Loading presentation...

Present Remotely

Send the link below via email or IM

Copy

Present to your audience

Start remote presentation

  • Invited audience members will follow you as you navigate and present
  • People invited to a presentation do not need a Prezi account
  • This link expires 10 minutes after you close the presentation
  • A maximum of 30 users can follow your presentation
  • Learn more about this feature in our knowledge base article

Do you really want to delete this prezi?

Neither you, nor the coeditors you shared it with will be able to recover it again.

DeleteCancel

Make your likes visible on Facebook?

Connect your Facebook account to Prezi and let your likes appear on your timeline.
You can change this under Settings & Account at any time.

No, thanks

Social Media: Campus Policies and Protocol

A webinar prepared by Derek DeVries and Paperclip Communications. February 17, 2011.
by

Derek DeVries

on 19 February 2013

Comments (0)

Please log in to add your comment.

Report abuse

Transcript of Social Media: Campus Policies and Protocol

Social Media: Campus Policies and Protocol [Presented by PaperClip Communications and Derek DeVries] 2.Legal Framework for Social Media 1.Social Media Landscape 3.Strategies for Drafting Social Media Policies Identify Your Audiences Audience (1) Faculty
Staff
Student Employees
Contractors [Employees] Audience (2) Prospective
Current
Alumni [Students] Audience (3) Voters
Residents
Neighbors [Community] (to your campuses) Audience (4) Traditional MSM
Citizen / Hyperlocal
Student News
Interest-Specific [News Media] Audience (5) Local
State Gov't
Accrediting Agencies
Oversight Groups [Government] Audience (6) Vendors
Anti-Public Education Interests [Others] Legal Issues Platforms You'll Be Concerned With [General] Facebook
Twitter
YouTube Linkedin
Friendster
MySpace Platforms You'll Be Concerned With [Employer-Specific] Jobitorial.com
GlassDoor.com
TelOnU.com Platforms You'll Be Concerned With [Interest-Specific] Teaching
Curriculum
Higher Ed Union
Employee
News Platforms You'll Be Concerned With [3 Types] General Social Media
Employer-Specific
Interest-Specific (Formerly JobVent.com) Platforms Features Change


Owners Change Keeping Up With the Platforms
Monitoring Jobitorial Formerly JobVent
CollegeACB formerly JuicyCampus
Friendster owned by Facebook Facebook Groups Revamped
Twitter Redesigned (RTs, Home Screen)
Youtube adds Editing Features Social Media Policy Issues in Context Natalie Munroe suspended for blog comments
comments posted a year ago
discovered recently by student & forwarded to others
now responding to controversy on her blog City of Anniston,AL started monitoring employees on S.M.
new policy banning negative comments about the city bans content that would "embarrass the city" Case
Studies Ravern Johnson tweeted complaints about team/fans

suspended - team banned from Twitter

good ex. of longevity [Mississippi State Guard] [High School English Teacher] "I hear the trash company is hiring."
"I called out sick a couple of days just to avoid your son."
"Rude, beligerent [sic], argumentative f**k."
"Just as bad as his sibling. Don't you know how to raise kids?"
"Asked too many questions and took too long to ask them. The bell means it's time to leave!"
"Nowhere near as good as her sibling. Are you sure they're related?"
"Shy isn't cute in 11th grade; it's annoying. Must learn to advocate for himself instead of having Mommy do it."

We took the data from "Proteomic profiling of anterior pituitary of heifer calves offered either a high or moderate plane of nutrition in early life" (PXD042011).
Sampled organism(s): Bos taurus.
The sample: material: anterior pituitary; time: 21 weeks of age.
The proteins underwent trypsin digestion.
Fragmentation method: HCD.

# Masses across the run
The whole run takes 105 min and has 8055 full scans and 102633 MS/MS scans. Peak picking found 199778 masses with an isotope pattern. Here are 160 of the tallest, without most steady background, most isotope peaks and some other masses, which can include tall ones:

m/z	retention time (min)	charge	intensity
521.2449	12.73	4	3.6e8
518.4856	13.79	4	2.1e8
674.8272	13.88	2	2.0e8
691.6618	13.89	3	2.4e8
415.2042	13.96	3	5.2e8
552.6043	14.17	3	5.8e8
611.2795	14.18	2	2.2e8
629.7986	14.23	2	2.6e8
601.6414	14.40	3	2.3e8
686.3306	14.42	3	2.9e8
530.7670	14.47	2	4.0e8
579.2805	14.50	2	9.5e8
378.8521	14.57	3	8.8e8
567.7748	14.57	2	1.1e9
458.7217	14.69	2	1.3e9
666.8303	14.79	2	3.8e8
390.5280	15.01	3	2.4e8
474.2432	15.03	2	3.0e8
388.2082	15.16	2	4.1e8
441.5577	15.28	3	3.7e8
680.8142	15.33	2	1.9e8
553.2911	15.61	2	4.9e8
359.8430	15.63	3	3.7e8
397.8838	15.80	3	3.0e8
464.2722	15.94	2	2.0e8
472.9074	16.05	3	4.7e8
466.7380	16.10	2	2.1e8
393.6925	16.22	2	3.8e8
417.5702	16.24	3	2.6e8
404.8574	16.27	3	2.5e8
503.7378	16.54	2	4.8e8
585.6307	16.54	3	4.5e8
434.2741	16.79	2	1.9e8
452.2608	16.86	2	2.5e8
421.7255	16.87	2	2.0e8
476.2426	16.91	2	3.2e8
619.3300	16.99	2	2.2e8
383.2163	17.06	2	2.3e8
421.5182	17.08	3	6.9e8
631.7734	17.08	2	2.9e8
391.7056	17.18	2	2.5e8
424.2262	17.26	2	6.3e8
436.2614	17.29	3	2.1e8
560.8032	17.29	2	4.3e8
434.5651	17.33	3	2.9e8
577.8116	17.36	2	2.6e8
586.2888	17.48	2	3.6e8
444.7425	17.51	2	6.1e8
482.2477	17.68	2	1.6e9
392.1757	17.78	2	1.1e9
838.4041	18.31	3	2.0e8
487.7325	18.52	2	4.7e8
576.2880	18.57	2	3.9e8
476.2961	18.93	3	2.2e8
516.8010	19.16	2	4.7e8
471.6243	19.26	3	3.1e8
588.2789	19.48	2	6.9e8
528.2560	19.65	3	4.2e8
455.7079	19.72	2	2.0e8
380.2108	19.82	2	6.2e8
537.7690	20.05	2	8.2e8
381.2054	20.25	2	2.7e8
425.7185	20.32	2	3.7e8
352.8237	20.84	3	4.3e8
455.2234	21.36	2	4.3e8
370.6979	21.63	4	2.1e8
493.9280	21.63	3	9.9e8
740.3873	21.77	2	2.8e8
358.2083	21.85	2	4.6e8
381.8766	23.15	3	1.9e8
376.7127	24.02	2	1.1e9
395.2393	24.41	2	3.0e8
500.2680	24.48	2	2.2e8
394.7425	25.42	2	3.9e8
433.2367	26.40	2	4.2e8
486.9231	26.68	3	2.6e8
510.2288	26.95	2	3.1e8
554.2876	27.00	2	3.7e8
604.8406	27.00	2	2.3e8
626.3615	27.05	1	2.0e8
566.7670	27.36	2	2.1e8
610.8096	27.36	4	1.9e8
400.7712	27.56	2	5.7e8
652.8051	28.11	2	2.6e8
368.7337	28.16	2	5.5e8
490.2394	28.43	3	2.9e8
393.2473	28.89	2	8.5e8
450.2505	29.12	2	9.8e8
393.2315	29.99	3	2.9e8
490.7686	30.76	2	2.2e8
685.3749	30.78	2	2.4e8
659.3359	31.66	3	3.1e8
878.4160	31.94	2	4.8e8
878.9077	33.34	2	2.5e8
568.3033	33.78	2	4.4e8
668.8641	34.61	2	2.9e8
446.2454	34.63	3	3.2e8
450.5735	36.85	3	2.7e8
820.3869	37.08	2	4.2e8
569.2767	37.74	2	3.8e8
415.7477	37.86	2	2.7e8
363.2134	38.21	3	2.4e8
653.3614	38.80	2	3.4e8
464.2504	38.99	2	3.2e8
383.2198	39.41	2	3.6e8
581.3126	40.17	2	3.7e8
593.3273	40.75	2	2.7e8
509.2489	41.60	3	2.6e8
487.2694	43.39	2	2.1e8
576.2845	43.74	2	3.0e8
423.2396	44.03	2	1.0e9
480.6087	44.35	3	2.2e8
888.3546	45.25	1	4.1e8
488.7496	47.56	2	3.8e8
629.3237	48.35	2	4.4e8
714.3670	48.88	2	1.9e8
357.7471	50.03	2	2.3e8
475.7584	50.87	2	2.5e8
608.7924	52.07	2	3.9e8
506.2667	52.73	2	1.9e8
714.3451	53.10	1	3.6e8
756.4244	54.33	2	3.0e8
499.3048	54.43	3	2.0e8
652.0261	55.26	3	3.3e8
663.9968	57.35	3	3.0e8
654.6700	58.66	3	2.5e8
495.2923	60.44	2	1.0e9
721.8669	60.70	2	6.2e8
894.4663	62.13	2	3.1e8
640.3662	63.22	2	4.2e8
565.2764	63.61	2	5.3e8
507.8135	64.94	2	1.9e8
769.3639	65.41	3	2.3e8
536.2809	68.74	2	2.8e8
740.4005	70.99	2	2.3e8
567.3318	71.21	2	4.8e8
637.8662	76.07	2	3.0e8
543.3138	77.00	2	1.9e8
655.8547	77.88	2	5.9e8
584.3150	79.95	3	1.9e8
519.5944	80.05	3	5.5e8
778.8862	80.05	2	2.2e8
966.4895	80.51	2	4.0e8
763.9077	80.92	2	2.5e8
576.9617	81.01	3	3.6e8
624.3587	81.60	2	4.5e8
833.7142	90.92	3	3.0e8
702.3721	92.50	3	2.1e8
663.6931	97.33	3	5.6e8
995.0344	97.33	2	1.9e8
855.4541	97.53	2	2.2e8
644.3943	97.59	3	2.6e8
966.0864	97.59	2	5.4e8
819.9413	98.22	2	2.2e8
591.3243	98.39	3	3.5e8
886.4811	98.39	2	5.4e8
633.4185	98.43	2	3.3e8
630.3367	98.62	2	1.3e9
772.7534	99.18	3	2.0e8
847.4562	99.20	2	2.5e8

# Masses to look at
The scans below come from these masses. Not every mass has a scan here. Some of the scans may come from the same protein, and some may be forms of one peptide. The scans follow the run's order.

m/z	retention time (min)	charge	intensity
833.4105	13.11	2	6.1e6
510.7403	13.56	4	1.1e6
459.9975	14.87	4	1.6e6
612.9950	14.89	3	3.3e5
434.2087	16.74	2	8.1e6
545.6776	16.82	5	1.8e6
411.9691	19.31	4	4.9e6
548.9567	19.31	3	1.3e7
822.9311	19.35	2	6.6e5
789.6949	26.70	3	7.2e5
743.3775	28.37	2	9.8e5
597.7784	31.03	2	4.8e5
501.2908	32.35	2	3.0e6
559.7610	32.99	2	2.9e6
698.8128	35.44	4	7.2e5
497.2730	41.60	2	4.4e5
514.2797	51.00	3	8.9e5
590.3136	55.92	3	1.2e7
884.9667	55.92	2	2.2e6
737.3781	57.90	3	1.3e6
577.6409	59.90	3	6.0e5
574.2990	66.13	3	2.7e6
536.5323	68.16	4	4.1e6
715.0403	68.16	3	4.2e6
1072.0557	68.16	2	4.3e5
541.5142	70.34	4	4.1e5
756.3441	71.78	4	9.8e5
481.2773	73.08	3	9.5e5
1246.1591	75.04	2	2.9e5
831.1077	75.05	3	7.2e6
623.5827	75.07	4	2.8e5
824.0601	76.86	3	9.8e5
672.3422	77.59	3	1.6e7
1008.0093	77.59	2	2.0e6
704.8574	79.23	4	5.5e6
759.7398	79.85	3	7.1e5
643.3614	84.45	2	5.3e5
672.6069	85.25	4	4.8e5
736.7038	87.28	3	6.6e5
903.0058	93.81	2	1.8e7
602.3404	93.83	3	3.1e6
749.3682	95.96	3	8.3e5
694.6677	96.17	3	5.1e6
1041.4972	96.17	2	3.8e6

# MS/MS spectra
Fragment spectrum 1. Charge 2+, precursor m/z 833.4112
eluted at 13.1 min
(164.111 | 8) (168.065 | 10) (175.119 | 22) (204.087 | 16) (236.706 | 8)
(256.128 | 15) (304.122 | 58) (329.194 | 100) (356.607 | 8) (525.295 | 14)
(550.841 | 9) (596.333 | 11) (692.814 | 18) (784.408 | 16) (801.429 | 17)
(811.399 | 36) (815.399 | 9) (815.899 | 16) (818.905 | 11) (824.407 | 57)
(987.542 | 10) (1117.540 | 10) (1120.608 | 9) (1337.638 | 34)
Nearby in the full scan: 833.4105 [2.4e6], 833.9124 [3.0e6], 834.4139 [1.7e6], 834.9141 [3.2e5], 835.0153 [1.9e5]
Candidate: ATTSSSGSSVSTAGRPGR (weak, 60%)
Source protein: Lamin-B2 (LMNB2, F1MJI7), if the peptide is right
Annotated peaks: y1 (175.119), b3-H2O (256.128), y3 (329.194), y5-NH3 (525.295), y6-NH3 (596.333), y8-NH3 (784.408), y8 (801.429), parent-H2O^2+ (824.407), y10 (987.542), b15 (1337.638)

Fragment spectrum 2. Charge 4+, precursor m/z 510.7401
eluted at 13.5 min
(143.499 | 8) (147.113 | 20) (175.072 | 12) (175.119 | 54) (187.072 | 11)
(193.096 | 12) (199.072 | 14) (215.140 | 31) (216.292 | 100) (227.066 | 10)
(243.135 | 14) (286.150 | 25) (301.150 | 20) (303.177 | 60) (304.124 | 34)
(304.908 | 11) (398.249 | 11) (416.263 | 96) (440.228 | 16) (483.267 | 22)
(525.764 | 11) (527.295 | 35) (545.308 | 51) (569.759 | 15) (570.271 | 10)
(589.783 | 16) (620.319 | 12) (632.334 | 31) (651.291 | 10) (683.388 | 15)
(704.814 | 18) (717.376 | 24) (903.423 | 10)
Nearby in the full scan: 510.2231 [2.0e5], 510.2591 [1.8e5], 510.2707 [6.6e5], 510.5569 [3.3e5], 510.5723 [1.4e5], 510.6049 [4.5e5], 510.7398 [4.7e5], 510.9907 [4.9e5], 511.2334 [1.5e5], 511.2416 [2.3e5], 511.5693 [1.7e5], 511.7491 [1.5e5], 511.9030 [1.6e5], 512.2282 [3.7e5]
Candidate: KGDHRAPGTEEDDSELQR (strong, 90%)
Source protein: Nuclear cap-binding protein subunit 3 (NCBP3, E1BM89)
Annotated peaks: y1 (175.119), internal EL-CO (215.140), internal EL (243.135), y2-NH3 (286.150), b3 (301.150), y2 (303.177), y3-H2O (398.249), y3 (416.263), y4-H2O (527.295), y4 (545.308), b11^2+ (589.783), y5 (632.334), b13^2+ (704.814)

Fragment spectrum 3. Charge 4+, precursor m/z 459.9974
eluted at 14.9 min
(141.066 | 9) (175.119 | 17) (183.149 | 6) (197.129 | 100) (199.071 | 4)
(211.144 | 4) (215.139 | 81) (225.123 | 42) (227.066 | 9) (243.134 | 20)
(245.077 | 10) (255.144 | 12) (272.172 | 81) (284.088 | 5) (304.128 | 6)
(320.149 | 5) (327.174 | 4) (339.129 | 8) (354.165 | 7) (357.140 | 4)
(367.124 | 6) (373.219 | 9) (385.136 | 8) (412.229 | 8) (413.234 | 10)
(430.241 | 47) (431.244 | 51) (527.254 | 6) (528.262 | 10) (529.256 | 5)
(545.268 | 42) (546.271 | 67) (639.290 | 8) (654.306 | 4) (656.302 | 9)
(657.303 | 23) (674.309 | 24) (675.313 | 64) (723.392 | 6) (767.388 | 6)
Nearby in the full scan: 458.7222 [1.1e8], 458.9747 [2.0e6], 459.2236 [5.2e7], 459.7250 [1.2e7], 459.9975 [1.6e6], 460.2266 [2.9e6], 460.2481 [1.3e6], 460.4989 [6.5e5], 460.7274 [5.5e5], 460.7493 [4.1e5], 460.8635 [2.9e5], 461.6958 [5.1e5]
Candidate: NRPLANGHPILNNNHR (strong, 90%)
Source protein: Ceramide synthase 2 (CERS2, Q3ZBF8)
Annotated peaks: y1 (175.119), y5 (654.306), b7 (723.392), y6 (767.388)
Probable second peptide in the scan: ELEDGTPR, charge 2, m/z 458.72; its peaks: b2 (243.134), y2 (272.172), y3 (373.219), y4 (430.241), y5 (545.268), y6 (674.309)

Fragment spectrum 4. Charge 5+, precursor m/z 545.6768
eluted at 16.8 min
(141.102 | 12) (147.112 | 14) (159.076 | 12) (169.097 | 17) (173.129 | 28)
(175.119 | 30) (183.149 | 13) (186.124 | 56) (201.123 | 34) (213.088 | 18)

"Too smart for her own good and refuses to play the school 'game' such that she'll never live up to her true potential here."
"Am concerned that your kid is going to come in one day and open fire on the school. (Wish I was kidding.)" [From just this past month] Audiences determine who you are:

accountable for

accountable to Radical Transparency Losing Control of Data Online International Data Corp. est. we'll produce 1,800,000,000 terabytes data in 2011
Google indexed around 27 billion web pages last month
Facebook users share 30 billion pieces of content each month "Privacy Zuckering" term for deliberately-confusing privacy settings Facebook uses to get users to inadvertently publish more information online than they intend to. [Wired Magazine, December 27, 2010] Public Ed Has an Advantage Freedom of Information Act (FOIA)
Open Meetings Act "Dooced": getting fired as a result of something posted on one's blog Refers to Heather B. Armstrong who was fired in 2002 for her blog dooce.com 2002 Intellectual Property
Health Insurance Portability and Accountability Act (HIPAA)
Open Meetings Act Legal Issues Freedom of Information Act (FOIA)
Family Educational Rights and Privacy Act (FERPA)
Academic Freedom
National Labor Act Legal Issues Current Environment Significant Anti-Public Education Sentiment
Funding/Budgets Touchy Subject Strategy [4 B's] (1) Be Aware of the Current Environment (2) Be Realistic (3) Be Proactive (4) Be Practical Political Interests Looking for Ammunition
Ed. Professionals Held to Higher Standards Current Environment Reality Can't block them off-hours
Smartphones put social media access beyond reach of AUA / Web Filters Impossible to block employees from social media Reality To be transparent and disclose more information online
To make organizations more accessible via social media Pressure mounting: = + Reality Best to work WITH social media, not AGAINST it. Proactive Monitoring: being aware allows you to intervene early Proactive Provide Ongoing Assistance / Guidance
Regular Training Sessions (Keep up With Trends) Proactive Develop Resources for Employees (Entice Them) Strategy / Counsel
Graphics / Photos / Video
Software / Services Goal: Avoid turning situation into a legal matter. 4. Online Reputation Management [How-to] Practical K.I.S.S.
Try to Limit to One Page
500-1,000 Words (i.e. something people will actually read) Practical General Policies are Best Given Rapid Evolution of Technology Practical U.S. Army Corps of Engineers has a 28,000-word policy Practical Keep Simple by Linking Back to Exisiting Policies